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Comment Re:its the truth - you just don't like it. (Score 1) 919

You don't back up your claims and you generalize your own opinion. "They lost any credibility, and any respect, at that point" may be what you think, but it's not what everyone thinks. Your only valid and somewhat interesting claim is that they "pulled all private corporate leaks and European and other countries leaks," but there could be other reasons for that than being "solely an anti-US espionage org". Still, that's not trolling. Calling for a hanging (of Assange, presumably) is, though.

Comment Re:Youtube link (Score 1) 189

I tried mirroring it, but Youtube tells me the video is 'blocked in some countries'. Not that it would be of much interest, as there's hardly anything said about hometaping killing music.

It seems to me this video was blocked due to some automated process that recognized footage of Meatloaf or Kiss.

The Military

Five Times the US Almost Nuked Itself 384

kdawson writes "io9 has a scary outline of five times the US came close to accidental nuclear disasters. Quoting: 'In August of 1950, ten B-29 Superfortress bombers took off from what was then called Fairfield-Suisun Air Force Base in California, headed for Guam. Each was carrying a Mark IV atom bomb, which was about twice as powerful as the bombs dropped on Japan at the end of World War II. Shortly after takeoff, one of the B-29s had engine trouble. On board was General Robert Travis. He commanded the plane to turn back to the base when the landing gear refused to retract. Sensing the plane was going down, the pilot tried to avoid some base housing before crashing at the northwest corner of the base. The initial impact killed 12 of the 20 people aboard, including General Travis. The resulting fire eventually detonated the 5,000 pounds of conventional explosives that were part of the Mark IV. That massive explosion killed seven people on the ground. Had the bomb been armed with its fissile capsule, the immediate death toll may have reached six figures.'"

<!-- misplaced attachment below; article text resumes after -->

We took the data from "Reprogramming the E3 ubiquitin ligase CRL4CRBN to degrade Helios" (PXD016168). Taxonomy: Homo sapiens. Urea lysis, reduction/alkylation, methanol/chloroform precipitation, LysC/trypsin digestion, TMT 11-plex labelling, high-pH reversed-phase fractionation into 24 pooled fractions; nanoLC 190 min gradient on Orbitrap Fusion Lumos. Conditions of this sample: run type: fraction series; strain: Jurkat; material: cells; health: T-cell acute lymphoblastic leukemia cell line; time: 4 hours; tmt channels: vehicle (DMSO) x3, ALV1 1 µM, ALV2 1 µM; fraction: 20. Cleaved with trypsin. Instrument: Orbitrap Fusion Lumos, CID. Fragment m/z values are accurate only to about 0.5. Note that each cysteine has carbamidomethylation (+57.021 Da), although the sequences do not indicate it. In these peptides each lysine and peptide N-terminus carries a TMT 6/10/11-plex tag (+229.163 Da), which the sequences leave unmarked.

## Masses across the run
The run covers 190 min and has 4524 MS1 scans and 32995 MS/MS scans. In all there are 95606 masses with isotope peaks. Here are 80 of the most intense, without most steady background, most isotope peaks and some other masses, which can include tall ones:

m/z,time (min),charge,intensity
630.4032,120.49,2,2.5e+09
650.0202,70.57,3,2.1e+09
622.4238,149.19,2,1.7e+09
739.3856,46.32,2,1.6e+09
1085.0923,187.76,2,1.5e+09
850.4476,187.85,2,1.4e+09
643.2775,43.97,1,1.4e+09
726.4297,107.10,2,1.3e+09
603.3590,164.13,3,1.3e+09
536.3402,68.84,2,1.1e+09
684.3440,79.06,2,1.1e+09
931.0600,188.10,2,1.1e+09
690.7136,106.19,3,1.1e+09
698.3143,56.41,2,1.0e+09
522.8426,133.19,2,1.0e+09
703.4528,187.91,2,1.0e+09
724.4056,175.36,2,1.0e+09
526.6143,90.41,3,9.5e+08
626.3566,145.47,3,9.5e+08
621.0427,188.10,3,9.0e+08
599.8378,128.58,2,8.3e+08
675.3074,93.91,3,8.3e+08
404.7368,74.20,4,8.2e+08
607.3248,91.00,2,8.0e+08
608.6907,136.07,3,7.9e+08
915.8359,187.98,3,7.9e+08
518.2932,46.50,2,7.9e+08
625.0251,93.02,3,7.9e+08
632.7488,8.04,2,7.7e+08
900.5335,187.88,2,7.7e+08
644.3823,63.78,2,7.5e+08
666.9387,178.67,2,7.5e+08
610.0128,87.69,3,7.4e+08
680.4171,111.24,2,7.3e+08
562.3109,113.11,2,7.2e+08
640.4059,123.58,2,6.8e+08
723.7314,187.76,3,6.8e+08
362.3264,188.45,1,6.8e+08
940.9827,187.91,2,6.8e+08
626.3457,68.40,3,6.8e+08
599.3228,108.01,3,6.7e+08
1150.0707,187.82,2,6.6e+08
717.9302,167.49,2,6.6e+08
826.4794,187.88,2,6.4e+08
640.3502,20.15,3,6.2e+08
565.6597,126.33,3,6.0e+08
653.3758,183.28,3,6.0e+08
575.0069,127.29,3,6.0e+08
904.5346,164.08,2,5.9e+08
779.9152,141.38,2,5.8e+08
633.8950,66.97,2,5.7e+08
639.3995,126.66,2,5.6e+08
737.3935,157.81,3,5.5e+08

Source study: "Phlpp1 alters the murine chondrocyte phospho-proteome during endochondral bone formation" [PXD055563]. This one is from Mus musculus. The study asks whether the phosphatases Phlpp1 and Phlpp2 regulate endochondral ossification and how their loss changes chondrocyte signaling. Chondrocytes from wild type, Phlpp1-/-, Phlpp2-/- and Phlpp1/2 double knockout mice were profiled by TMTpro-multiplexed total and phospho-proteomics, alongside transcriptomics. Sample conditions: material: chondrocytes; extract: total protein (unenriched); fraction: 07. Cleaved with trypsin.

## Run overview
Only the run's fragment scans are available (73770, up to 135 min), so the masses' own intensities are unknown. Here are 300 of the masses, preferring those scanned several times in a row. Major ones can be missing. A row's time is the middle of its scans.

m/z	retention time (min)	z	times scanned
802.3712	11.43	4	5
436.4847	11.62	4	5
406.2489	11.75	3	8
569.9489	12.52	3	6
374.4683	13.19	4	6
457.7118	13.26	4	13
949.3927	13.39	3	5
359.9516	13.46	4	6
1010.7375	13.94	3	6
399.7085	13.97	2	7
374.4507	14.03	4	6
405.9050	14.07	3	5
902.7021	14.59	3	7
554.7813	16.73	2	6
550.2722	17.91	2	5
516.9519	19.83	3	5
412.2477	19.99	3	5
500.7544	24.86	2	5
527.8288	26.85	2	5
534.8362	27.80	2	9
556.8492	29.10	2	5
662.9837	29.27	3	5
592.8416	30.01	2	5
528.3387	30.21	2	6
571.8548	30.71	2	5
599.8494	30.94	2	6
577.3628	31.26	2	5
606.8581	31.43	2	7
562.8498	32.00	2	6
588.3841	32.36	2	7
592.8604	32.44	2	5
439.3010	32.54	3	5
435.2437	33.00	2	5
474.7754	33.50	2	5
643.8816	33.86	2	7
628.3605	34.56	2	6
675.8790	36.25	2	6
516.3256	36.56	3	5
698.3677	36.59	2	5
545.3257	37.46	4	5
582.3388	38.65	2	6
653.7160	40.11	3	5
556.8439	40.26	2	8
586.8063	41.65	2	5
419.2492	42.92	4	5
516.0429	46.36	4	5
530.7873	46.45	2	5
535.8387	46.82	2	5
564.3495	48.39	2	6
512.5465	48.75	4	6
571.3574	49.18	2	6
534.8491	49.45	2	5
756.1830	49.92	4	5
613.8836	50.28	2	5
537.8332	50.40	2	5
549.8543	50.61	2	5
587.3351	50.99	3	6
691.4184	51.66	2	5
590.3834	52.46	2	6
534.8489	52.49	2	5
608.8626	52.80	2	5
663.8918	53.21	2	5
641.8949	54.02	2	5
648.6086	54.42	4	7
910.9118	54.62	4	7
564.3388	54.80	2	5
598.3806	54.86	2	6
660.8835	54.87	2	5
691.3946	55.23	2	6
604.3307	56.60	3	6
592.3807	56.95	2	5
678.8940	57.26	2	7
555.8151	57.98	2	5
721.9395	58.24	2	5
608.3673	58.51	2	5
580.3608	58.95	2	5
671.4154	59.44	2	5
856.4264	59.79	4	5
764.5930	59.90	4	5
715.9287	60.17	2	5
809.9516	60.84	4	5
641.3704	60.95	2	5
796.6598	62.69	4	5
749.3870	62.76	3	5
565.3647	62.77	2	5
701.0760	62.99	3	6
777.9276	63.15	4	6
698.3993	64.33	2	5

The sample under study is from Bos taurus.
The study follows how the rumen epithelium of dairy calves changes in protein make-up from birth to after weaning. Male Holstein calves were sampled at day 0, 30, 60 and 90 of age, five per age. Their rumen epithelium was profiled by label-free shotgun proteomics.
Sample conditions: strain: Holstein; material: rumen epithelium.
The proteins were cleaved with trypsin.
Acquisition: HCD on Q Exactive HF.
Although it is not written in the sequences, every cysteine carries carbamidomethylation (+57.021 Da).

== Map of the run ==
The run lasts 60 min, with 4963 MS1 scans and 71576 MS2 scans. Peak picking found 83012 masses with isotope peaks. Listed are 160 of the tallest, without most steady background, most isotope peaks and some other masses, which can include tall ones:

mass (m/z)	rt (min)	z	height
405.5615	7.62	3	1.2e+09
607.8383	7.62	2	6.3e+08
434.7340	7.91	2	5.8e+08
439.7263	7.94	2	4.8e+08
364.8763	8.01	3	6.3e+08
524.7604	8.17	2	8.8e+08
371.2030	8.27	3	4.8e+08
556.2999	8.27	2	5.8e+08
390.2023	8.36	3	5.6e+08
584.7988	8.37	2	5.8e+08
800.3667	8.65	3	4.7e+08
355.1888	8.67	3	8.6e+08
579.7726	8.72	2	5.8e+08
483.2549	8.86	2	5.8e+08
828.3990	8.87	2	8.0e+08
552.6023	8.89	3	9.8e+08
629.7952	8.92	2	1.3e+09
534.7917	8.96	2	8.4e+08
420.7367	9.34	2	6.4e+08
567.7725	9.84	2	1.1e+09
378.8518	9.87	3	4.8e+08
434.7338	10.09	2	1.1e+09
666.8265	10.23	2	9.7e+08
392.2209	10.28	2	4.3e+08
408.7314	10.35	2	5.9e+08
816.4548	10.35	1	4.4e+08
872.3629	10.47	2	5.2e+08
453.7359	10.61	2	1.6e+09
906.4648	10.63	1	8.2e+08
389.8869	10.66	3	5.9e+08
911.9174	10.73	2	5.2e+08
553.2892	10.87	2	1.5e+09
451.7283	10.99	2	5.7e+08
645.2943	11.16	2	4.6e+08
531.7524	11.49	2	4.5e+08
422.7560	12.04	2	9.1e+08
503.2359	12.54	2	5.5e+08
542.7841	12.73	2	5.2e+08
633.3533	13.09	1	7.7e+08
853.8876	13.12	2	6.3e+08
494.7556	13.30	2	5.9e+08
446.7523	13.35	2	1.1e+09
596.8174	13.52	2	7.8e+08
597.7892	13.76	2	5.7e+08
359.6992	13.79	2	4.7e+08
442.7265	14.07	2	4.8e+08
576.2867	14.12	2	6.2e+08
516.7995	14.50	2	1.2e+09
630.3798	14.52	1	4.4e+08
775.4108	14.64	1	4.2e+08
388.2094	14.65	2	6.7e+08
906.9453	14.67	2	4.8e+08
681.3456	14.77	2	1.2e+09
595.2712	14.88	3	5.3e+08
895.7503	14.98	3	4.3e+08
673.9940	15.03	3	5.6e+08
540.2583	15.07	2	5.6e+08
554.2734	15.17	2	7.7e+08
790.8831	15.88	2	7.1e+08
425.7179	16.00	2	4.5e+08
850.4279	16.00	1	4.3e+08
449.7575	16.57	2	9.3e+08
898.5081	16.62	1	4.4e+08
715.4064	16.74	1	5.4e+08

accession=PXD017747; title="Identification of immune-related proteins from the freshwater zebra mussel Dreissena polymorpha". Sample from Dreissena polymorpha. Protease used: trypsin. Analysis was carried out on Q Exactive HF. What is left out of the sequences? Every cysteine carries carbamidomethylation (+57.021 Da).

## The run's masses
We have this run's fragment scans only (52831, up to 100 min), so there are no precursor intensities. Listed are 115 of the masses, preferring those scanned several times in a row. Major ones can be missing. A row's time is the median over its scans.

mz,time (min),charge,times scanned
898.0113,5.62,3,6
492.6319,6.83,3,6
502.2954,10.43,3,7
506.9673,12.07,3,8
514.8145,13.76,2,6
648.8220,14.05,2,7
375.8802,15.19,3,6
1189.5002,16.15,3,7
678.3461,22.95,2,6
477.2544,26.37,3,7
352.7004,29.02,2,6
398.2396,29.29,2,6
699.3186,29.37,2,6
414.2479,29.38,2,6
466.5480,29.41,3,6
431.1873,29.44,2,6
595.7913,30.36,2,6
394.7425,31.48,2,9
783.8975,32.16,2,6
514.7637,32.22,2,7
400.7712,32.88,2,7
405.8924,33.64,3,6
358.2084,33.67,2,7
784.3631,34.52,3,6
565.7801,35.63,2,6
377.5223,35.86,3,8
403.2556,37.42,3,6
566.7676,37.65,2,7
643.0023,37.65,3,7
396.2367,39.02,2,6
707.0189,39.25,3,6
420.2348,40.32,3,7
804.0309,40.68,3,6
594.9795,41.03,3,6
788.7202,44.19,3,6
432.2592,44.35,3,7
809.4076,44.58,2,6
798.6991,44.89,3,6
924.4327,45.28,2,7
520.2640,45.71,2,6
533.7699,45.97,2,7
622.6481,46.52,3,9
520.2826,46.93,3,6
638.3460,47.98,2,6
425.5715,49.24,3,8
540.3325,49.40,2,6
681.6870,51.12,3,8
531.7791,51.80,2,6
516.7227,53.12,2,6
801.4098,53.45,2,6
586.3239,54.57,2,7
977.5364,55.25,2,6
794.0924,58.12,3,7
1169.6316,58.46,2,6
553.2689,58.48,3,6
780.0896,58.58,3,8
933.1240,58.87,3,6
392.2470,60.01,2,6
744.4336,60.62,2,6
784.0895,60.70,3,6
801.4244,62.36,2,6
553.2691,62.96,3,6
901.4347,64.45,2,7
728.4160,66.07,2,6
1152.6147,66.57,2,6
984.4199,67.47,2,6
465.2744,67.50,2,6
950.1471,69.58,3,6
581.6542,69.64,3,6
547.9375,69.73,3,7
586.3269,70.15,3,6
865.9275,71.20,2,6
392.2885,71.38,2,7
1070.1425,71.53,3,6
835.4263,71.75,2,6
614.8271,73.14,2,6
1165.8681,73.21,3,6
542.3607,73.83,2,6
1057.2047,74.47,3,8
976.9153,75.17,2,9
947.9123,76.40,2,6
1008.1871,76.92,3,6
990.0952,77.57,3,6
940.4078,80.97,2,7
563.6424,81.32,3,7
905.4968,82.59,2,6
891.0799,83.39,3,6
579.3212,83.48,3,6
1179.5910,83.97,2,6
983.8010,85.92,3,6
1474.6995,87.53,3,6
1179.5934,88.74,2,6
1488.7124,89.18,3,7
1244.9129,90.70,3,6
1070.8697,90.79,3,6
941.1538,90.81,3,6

Comment Re:xkcd just mentions well-established cliché (Score 1) 337

You do realize that xkcd just mentions well-established clichés, right?

No I don't. You could apply this logic to everything that was ever written, claiming that every single thought has been uttered before (making your statement a cliché as well). Where's the fun in that? And what does count as 'original'?

By the way, I'm a dipshit: xkcd is very funny.

Comment Re:It's amazing anyone employs him (Score 4, Insightful) 337

I don't know how to jolt myself into seeing what each moment could become. But I do know one thing: the solution doesn't involve watering down my every little idea and creative impulse for the sake of some day easing my fit into a mold. It doesn't involve tempering my life to better fit someone's expectations. It doesn't involve constantly holding back for fear of shaking things up.

Some xkcd's become clichés for a reason. This is one of them. xkcd 137.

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